1991 Audi 200 20V quattro Avant

Update 5/7/19: This time around, the Bamboo Bomber sold for $12,100.

I don’t think there are any young children sitting around pining for the loss of the wagon. It’s hard to imagine a young teen hanging a picture of a Audi Allroad on his wall next to the idealistic Ferraris and Porsches, after all. Say to a average car-obsessed 10-year old “someday you’ll really want a wagon”, and they’ll probably laugh. Then try to tell them it will be beige…

All of this raises an interesting point: at what point does this particular car become appealing? Is it because it’s rare? Certainly there aren’t many 200 20V quattro Avants out there, with most fans accepting that approximately 149 were imported. Is it because it’s old? Now on the verge of being 30, the scant number originally imported has dwindled to the point where I’m sure someone knows them all by name. After all, there were more people in my high school graduating class than 200 20V Avants imported. Is it because it’s powerful? Well, to be honest, the 217 horsepower the 3B turbocharged double-overhead cam 20V inline-5 chucked out originally seems pretty tame today. But at the time, you needed to spend a lot of money to go faster than this 5-door. Is it because it’s beige? Now it gets interesting, as I was frustrated by the drapes-match-the-carpet tones in a recent S8, which otherwise shares most of the characteristics I just mentioned:

2001 Audi S8

Yet here, this rare Bamboo Metallic over rare Travertine in the (you guessed it) rare 200 20V quattro Avant pulls the right strings and becomes quite desirable:

CLICK FOR DETAILS: 1991 Audi 200 20V quattro Avant on eBay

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1991 Audi 200 20V quattro Avant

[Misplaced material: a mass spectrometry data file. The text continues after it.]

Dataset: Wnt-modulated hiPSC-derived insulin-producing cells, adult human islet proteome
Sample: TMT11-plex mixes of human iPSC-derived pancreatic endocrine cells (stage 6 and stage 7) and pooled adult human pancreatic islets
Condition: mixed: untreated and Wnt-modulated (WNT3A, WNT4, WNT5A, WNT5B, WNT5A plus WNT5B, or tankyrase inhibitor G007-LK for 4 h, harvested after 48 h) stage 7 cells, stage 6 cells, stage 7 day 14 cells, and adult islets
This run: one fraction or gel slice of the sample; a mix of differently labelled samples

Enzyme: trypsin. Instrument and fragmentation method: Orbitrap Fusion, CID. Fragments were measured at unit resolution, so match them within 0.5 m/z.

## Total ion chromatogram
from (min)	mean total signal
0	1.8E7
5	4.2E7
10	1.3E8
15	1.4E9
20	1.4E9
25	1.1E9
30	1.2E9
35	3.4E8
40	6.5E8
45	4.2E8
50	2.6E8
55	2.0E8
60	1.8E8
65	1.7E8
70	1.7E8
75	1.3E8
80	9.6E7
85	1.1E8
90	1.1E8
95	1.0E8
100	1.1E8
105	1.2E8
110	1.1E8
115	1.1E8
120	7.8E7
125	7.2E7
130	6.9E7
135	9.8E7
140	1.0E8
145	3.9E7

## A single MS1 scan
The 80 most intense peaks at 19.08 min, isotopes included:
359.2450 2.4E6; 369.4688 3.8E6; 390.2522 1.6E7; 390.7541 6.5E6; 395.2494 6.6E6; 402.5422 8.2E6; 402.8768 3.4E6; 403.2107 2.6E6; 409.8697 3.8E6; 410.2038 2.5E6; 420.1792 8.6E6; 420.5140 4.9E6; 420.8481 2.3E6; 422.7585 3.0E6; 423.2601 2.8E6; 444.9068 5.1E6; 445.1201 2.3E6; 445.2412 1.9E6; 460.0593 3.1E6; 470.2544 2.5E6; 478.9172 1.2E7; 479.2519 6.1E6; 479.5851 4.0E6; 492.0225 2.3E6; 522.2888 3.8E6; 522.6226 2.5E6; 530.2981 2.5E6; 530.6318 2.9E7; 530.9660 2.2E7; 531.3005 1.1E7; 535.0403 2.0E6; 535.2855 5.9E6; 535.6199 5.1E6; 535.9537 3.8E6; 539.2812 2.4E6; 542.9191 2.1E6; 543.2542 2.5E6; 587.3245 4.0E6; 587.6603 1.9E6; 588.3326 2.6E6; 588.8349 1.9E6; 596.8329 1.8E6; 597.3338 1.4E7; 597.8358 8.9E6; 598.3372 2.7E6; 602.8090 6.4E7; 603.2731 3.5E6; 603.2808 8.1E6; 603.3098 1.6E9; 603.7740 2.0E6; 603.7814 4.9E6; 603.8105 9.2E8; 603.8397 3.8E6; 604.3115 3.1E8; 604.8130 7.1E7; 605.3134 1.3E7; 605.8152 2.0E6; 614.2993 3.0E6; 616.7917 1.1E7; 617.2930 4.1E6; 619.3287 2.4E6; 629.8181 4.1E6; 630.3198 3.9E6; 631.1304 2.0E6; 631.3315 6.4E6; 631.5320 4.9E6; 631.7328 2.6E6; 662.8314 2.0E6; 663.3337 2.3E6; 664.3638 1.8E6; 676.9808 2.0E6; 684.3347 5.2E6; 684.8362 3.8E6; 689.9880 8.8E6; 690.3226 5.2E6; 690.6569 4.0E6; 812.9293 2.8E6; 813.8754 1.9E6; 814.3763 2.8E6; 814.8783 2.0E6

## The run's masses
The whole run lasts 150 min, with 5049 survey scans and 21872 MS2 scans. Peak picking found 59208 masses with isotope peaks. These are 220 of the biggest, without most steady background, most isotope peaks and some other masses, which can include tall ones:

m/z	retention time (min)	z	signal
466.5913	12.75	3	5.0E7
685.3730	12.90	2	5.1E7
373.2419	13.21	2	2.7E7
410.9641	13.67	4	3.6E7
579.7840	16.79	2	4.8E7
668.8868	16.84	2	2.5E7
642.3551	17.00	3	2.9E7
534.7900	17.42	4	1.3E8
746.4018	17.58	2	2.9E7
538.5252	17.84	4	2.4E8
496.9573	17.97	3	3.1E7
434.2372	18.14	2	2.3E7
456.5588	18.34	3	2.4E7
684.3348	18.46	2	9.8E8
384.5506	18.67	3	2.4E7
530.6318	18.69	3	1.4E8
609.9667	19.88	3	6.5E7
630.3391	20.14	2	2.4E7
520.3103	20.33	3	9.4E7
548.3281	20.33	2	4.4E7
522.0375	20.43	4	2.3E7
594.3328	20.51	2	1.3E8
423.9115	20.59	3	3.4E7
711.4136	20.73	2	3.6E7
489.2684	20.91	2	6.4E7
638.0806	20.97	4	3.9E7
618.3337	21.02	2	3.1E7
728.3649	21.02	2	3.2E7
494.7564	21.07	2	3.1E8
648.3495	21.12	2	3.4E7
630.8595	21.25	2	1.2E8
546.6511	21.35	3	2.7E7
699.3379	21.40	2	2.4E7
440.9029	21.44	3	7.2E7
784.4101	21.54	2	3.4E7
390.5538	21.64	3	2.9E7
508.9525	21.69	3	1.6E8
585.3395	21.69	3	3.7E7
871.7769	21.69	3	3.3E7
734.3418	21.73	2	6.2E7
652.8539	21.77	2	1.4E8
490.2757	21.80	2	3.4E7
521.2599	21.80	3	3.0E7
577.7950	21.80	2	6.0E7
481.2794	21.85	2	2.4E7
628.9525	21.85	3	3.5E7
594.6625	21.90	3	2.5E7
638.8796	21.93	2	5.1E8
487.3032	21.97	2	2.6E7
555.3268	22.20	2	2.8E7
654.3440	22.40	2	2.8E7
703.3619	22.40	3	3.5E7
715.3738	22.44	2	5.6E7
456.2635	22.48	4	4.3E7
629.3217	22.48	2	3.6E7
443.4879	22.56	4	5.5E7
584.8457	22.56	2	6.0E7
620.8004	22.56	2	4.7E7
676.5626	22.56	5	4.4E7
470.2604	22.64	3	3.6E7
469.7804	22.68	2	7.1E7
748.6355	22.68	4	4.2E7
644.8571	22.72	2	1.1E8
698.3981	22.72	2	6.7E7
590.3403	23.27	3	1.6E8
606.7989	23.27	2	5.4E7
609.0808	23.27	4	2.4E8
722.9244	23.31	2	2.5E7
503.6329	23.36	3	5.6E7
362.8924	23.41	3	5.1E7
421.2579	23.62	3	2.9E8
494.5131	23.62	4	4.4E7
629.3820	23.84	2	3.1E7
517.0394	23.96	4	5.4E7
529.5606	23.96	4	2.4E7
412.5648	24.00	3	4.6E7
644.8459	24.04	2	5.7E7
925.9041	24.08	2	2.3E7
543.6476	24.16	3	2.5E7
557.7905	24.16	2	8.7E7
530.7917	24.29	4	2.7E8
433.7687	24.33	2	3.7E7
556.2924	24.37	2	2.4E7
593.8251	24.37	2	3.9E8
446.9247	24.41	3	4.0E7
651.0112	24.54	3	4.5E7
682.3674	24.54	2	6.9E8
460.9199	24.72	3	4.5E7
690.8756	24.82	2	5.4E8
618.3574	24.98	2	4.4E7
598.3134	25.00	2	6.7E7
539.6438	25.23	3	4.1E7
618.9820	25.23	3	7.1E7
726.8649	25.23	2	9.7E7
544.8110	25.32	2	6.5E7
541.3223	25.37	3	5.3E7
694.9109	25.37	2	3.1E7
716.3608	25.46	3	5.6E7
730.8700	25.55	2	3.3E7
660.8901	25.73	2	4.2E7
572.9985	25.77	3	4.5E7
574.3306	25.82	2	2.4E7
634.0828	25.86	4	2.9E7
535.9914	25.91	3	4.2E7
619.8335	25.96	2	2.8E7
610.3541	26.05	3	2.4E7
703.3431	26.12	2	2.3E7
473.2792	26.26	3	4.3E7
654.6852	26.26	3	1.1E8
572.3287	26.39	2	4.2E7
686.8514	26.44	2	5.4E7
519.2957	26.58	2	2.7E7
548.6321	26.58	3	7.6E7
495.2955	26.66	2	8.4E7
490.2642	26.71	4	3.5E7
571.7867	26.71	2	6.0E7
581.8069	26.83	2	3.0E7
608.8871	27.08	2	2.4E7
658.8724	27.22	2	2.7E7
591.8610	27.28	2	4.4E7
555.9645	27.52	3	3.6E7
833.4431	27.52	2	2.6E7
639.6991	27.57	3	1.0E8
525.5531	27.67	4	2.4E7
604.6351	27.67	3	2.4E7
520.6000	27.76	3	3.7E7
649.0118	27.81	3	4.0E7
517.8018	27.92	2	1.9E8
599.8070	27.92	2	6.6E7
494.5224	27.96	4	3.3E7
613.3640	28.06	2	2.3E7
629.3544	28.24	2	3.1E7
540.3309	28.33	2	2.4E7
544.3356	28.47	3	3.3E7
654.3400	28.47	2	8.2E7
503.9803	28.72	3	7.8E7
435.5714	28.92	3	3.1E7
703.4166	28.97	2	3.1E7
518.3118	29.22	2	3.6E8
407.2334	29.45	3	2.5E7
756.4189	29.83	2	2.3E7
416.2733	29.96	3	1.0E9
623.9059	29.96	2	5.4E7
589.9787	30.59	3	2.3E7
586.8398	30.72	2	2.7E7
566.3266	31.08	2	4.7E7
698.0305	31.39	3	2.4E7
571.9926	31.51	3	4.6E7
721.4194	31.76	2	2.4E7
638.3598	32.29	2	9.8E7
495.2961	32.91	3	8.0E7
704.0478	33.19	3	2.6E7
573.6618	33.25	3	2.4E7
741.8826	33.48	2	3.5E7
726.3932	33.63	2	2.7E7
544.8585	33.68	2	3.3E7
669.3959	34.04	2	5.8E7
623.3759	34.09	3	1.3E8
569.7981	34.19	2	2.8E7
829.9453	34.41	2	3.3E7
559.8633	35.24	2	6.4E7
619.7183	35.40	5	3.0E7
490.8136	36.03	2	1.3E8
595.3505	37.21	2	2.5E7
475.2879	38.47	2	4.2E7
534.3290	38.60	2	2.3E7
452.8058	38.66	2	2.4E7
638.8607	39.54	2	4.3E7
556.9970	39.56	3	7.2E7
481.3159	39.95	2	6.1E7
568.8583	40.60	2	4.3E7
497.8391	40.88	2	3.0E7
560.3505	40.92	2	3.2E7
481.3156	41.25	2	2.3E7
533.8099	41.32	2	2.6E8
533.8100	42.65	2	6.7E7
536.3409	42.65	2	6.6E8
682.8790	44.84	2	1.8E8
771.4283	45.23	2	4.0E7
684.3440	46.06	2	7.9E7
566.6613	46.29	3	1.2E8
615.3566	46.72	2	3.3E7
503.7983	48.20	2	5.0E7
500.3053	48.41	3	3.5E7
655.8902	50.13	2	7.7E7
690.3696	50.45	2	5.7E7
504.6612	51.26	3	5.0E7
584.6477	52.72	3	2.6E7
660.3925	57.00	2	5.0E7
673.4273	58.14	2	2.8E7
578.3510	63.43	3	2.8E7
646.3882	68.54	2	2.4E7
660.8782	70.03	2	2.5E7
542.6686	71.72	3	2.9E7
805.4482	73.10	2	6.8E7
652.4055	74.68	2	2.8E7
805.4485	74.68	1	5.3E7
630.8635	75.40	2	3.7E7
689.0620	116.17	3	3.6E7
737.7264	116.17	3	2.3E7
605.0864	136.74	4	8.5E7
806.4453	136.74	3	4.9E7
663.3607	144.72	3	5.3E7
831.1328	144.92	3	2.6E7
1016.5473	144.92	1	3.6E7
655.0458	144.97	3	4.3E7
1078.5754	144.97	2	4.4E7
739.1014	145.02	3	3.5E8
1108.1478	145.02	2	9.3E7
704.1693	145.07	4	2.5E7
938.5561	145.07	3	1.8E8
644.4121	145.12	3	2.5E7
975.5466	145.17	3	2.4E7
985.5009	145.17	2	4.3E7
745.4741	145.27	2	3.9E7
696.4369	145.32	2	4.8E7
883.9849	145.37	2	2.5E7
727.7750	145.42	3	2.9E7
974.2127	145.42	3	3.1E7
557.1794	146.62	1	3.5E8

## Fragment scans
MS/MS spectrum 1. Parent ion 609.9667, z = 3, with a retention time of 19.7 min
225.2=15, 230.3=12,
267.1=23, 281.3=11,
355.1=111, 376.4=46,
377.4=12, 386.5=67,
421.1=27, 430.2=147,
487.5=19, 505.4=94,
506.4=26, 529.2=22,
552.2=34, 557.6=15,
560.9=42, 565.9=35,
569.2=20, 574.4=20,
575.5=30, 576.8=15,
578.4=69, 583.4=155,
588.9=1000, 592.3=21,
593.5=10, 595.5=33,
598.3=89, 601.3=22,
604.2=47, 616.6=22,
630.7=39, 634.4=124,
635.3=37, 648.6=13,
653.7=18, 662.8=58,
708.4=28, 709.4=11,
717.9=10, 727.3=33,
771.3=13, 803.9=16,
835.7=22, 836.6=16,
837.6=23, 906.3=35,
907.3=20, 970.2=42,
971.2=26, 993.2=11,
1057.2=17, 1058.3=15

Although the Type 44 chassis would live on in the D11 V8 quattro until 1994 (albeit heavily revised), for many the pinnacle of the chassis was the 1991 model year. It was then that finally the U.S. market received the power that Europeans had enjoyed in the chassis for so long. Audi used its Group B, Sport Quattro and IMSA experience to create a four valve head for their road cars. It was utilized in many chassis in slightly different configurations; the U.S. market 200 and early S models received the 3B, while the Quattro had a slightly upgraded RR motor. With mild revisions, this motor was again offered in AAN configuration for the 1992 model year, while Europeans had the ABY. The final development was the RS2’s ADU, but all of these motors shared the same inline-5, 20V turbo construction – and all are very highly sought. For U.S. customers, though, since the S2 and RS2 models were never offered along with the late 20V Quattros, it doesn’t get much better if you like the older cars than the 1991 200, and then again doesn’t get much better in 200s than a clean Avant:

CLICK FOR DETAILS: 1991 Audi 200 20V quattro Avant on eBay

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